Finance is full of hobbyists. I went to school for this. I paid $45,000 (in 1999 dollars) to get an MBA with a concentration in finance. My bachelor’s in math counts, too. Then I went through a grueling training program at one of the top Wall Street firms and had seven years of experience as both a prop trader and a market maker. I know what the hell I am doing.
And then I will be on Twitter, and some rando will come along and absolutely blind me with science about macroeconomics or FX trading or single-stock valuation. And I’m like, how do you know this?
This isn’t how it used to be. It used to be that there was smart money and dumb money, and the smart money used to trade against the dumb money. But the dumb money is smarter these days. My own subscribers may be doctors or dentists in their day jobs, but they put a lot of time and energy into their hobby and get to be pretty smart investors.
Notice I didn’t say good investors. I said smart investors.
What I’ve found is that there is not a great deal of correlation between being smart and good. Remember, the idea is only 10% of the trade; the other 90% is position sizing and risk management. And position sizing and risk management are very difficult to teach. You either have a feel for it, or you don’t.
Sure, you can get better at it over time… if your capital lasts that long. I run into a lot of amateur investors who have done deep dives into a stock, worked up a great deal of conviction, and then made it 90% of their portfolio.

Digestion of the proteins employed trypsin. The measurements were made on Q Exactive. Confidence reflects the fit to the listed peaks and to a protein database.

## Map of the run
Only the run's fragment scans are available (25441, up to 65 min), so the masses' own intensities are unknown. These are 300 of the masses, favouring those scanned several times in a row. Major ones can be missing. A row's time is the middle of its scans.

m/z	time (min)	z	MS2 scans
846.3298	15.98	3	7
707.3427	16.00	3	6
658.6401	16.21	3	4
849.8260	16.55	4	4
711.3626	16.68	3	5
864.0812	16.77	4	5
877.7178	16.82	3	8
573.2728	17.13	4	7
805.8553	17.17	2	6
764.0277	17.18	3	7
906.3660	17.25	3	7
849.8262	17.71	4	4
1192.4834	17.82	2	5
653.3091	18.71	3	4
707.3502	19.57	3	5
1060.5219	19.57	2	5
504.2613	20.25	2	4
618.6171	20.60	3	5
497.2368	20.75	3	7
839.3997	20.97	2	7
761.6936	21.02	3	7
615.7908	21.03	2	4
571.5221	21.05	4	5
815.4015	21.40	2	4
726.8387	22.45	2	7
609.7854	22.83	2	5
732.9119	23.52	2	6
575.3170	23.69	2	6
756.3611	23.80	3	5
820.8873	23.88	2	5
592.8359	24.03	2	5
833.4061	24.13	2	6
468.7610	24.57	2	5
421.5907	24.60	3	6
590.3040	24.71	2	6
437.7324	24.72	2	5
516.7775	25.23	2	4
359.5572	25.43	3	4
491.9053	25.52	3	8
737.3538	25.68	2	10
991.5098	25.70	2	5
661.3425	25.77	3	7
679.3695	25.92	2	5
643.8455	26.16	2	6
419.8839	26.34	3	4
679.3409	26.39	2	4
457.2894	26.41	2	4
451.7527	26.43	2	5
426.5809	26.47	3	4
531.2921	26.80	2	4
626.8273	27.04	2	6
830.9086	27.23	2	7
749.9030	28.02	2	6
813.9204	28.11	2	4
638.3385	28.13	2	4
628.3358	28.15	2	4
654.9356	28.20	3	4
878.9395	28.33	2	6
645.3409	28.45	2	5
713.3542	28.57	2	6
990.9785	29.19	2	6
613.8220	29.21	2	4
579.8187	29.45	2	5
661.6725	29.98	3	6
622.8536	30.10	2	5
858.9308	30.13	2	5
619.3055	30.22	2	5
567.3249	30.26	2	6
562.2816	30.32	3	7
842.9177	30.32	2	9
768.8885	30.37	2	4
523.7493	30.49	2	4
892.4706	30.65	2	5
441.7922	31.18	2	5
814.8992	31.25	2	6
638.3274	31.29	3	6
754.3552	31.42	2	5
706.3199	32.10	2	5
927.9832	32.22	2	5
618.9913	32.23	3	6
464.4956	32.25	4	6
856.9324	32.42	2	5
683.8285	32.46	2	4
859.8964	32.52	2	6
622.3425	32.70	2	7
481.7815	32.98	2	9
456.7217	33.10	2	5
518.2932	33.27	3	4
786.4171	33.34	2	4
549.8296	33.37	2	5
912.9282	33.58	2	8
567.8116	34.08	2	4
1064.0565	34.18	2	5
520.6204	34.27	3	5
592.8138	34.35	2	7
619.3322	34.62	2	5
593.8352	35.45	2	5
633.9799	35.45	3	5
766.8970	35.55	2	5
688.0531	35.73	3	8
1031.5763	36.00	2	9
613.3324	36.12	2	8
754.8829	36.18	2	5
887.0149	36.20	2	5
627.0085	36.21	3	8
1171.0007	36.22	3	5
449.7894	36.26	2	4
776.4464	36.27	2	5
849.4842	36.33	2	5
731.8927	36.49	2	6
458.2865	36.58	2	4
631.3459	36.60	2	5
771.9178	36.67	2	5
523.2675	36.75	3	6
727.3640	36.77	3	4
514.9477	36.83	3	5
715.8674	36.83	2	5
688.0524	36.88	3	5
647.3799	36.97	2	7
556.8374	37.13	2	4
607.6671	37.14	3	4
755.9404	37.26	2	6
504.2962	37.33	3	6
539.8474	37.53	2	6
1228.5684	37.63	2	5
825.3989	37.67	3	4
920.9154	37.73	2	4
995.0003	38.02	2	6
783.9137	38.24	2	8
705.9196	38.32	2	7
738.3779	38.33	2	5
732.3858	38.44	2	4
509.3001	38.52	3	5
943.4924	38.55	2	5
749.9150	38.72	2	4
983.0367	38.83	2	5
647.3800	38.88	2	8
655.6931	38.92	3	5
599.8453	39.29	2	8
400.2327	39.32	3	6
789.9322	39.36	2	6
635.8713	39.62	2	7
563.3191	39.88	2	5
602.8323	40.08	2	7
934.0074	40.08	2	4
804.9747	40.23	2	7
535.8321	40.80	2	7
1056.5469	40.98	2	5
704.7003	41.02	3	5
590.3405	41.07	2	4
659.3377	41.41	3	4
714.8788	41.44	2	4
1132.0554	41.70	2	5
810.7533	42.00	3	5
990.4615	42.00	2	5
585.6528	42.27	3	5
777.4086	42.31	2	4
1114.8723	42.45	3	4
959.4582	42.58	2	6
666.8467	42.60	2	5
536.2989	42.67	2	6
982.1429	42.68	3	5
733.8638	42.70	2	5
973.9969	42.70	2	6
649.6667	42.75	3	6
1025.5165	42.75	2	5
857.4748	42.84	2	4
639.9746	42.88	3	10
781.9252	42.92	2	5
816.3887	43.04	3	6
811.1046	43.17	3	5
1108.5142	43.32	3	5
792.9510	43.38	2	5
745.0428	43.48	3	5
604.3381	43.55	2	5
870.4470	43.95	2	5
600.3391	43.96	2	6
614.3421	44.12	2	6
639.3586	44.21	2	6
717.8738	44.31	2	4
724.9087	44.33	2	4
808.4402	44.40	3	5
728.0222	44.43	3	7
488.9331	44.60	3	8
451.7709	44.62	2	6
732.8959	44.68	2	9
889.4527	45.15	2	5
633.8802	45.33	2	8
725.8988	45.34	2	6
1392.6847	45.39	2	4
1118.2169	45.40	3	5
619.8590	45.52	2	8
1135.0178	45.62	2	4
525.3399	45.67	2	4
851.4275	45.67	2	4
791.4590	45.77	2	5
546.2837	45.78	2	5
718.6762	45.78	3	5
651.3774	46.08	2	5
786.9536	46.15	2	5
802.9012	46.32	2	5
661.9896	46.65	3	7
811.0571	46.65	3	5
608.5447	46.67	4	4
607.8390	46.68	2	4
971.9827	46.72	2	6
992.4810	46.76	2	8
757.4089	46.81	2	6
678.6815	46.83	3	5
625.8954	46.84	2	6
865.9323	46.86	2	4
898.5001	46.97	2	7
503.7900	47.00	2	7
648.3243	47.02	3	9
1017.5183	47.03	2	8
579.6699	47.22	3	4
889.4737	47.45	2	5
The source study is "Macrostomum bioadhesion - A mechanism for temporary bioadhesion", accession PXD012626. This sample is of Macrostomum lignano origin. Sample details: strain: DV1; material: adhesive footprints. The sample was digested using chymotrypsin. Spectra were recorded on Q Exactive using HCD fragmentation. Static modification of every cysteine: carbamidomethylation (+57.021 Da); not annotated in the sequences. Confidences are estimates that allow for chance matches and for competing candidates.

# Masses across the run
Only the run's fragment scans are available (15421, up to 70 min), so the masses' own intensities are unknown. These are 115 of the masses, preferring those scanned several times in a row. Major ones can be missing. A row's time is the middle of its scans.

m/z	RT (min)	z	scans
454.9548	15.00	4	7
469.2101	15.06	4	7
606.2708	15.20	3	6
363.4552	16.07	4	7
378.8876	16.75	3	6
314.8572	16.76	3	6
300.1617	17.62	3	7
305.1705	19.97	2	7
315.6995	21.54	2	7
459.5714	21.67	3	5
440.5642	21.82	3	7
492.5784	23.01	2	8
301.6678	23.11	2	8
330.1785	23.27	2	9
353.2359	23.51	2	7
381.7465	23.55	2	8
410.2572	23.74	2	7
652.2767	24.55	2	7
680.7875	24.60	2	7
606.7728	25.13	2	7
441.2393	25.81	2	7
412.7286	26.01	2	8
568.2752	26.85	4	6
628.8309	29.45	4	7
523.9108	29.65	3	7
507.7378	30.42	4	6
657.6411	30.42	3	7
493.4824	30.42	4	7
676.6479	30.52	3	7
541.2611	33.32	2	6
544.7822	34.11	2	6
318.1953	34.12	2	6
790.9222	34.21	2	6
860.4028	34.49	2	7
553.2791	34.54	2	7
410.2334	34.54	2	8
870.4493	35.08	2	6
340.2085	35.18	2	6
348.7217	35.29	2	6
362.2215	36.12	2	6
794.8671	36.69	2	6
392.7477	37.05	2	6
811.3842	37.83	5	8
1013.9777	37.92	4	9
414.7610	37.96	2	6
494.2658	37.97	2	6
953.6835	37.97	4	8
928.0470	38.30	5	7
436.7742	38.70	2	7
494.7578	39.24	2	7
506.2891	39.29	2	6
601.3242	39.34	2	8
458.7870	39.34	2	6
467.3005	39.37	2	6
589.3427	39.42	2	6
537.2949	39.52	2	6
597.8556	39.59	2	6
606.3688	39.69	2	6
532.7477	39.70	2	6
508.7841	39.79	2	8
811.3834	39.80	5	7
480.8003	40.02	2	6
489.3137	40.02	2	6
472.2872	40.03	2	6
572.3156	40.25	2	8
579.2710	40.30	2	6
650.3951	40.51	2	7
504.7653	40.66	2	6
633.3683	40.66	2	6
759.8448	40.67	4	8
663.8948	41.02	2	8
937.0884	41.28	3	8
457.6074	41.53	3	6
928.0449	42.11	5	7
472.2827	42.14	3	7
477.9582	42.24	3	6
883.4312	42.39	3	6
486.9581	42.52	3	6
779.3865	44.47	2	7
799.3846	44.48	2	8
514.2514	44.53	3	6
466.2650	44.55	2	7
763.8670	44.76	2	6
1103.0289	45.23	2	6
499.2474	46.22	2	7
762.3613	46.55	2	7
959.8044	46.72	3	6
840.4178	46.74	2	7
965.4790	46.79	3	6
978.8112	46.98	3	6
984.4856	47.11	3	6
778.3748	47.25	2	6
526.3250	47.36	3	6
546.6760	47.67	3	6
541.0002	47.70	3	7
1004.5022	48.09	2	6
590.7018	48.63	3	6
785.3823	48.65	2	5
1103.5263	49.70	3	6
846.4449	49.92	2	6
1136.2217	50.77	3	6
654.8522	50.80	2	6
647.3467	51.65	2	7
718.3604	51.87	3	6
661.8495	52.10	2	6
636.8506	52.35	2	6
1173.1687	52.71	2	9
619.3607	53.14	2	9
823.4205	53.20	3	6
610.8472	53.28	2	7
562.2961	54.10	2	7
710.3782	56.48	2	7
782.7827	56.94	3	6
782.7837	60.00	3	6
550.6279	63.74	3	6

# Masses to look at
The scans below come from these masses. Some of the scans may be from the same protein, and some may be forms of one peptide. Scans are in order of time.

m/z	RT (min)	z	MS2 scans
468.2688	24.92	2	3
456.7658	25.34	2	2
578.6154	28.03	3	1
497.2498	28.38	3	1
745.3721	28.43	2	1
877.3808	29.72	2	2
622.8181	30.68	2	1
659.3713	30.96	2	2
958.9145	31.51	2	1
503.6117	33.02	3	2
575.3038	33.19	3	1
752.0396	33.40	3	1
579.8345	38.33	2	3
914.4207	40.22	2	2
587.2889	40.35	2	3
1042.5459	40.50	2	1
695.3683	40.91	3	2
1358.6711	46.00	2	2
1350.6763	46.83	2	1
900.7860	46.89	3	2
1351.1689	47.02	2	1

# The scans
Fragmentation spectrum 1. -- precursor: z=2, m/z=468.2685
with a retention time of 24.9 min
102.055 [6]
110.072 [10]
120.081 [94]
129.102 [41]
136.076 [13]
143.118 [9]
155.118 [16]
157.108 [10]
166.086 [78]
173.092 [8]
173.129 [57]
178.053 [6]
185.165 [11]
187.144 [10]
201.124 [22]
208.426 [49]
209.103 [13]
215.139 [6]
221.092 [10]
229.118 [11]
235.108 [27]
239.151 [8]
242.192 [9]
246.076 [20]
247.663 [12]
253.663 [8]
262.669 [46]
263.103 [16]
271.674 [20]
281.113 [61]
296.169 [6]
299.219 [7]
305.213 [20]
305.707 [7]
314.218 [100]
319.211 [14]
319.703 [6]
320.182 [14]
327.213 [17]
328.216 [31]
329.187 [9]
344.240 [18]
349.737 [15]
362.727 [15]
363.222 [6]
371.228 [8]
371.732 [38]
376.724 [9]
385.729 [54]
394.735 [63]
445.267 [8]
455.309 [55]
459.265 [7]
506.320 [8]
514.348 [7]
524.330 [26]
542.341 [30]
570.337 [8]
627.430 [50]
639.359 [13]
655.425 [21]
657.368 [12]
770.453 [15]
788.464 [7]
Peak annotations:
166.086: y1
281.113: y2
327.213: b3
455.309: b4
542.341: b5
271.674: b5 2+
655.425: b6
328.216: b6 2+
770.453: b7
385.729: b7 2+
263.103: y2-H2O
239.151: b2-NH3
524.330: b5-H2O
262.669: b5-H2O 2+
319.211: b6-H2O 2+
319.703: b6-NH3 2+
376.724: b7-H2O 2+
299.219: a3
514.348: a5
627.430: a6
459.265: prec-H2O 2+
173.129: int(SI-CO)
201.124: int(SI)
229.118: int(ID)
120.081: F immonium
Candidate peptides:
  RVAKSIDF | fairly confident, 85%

Guess what happens next? The market proctology exam. I see this happen over and over again.
Pick Another Hobby
I just bought a guitar. I would like to say that it is fun, but I’m not good enough for it to be fun yet. Right now, it’s still arduous.
But my time playing the guitar is much better spent than spending an afternoon reading Nvidia’s K’s and Q’s. Or trying to figure out Turkey’s FX reserves. That is a worthwhile pursuit for somebody, but not for you… unless you’re interested in the inner workings and hidden mechanisms of Nvidia just for fun.
At least be honest about your intentions. Getting smarter about business and markets is a worthwhile pursuit in its own right—and not necessarily a way to make money.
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You know who has access to really good information? Journalists. Know any rich journalists? Wouldn’t you love 10 minutes with Stan Druckenmiller when he’s not miked up? How much would you pay for that?
Anyway, the overarching point here is that the amateur investors are a lot smarter than they used to be. I think this phenomenon started in the late 1990s with the stock message boards, where people used to share information about companies. Now we have Twitter. And there are some very, very smart anonymous accounts on Twitter.
Of course, my suspicion is that they are all professional investors hiding behind a cloak of anonymity.
The index fund promoters will tell you that this is all a big waste of time and that you should just put your money in an index fund and give up trying to beat the market. I have my issues with index funds, but this is probably good advice. Free up a couple hours in the day to focus on something else, like spending time with your kids, instead of getting into wars with Tesla bulls on Twitter.
Or, if you do want to get smarter about markets, do it on things that matter: position sizing and risk management. That is a good use of your time. Instead of spending all your time finding which stocks to pick, pick a bunch of stocks at random and then spend your time managing risk. You’ll get a lot smarter as an investor in a hurry.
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But yeah, if you put your money in the Vanguard Total Stock Market Index Fund ETF (VTI)—or even better, the Awesome Portfolio—you wouldn’t have to be checking the app on your phone every five minutes, and you’d be a lot more relaxed and stress-free.
Plus, your performance will improve in the long run. So, investing is a terrible hobby—take up guitar instead.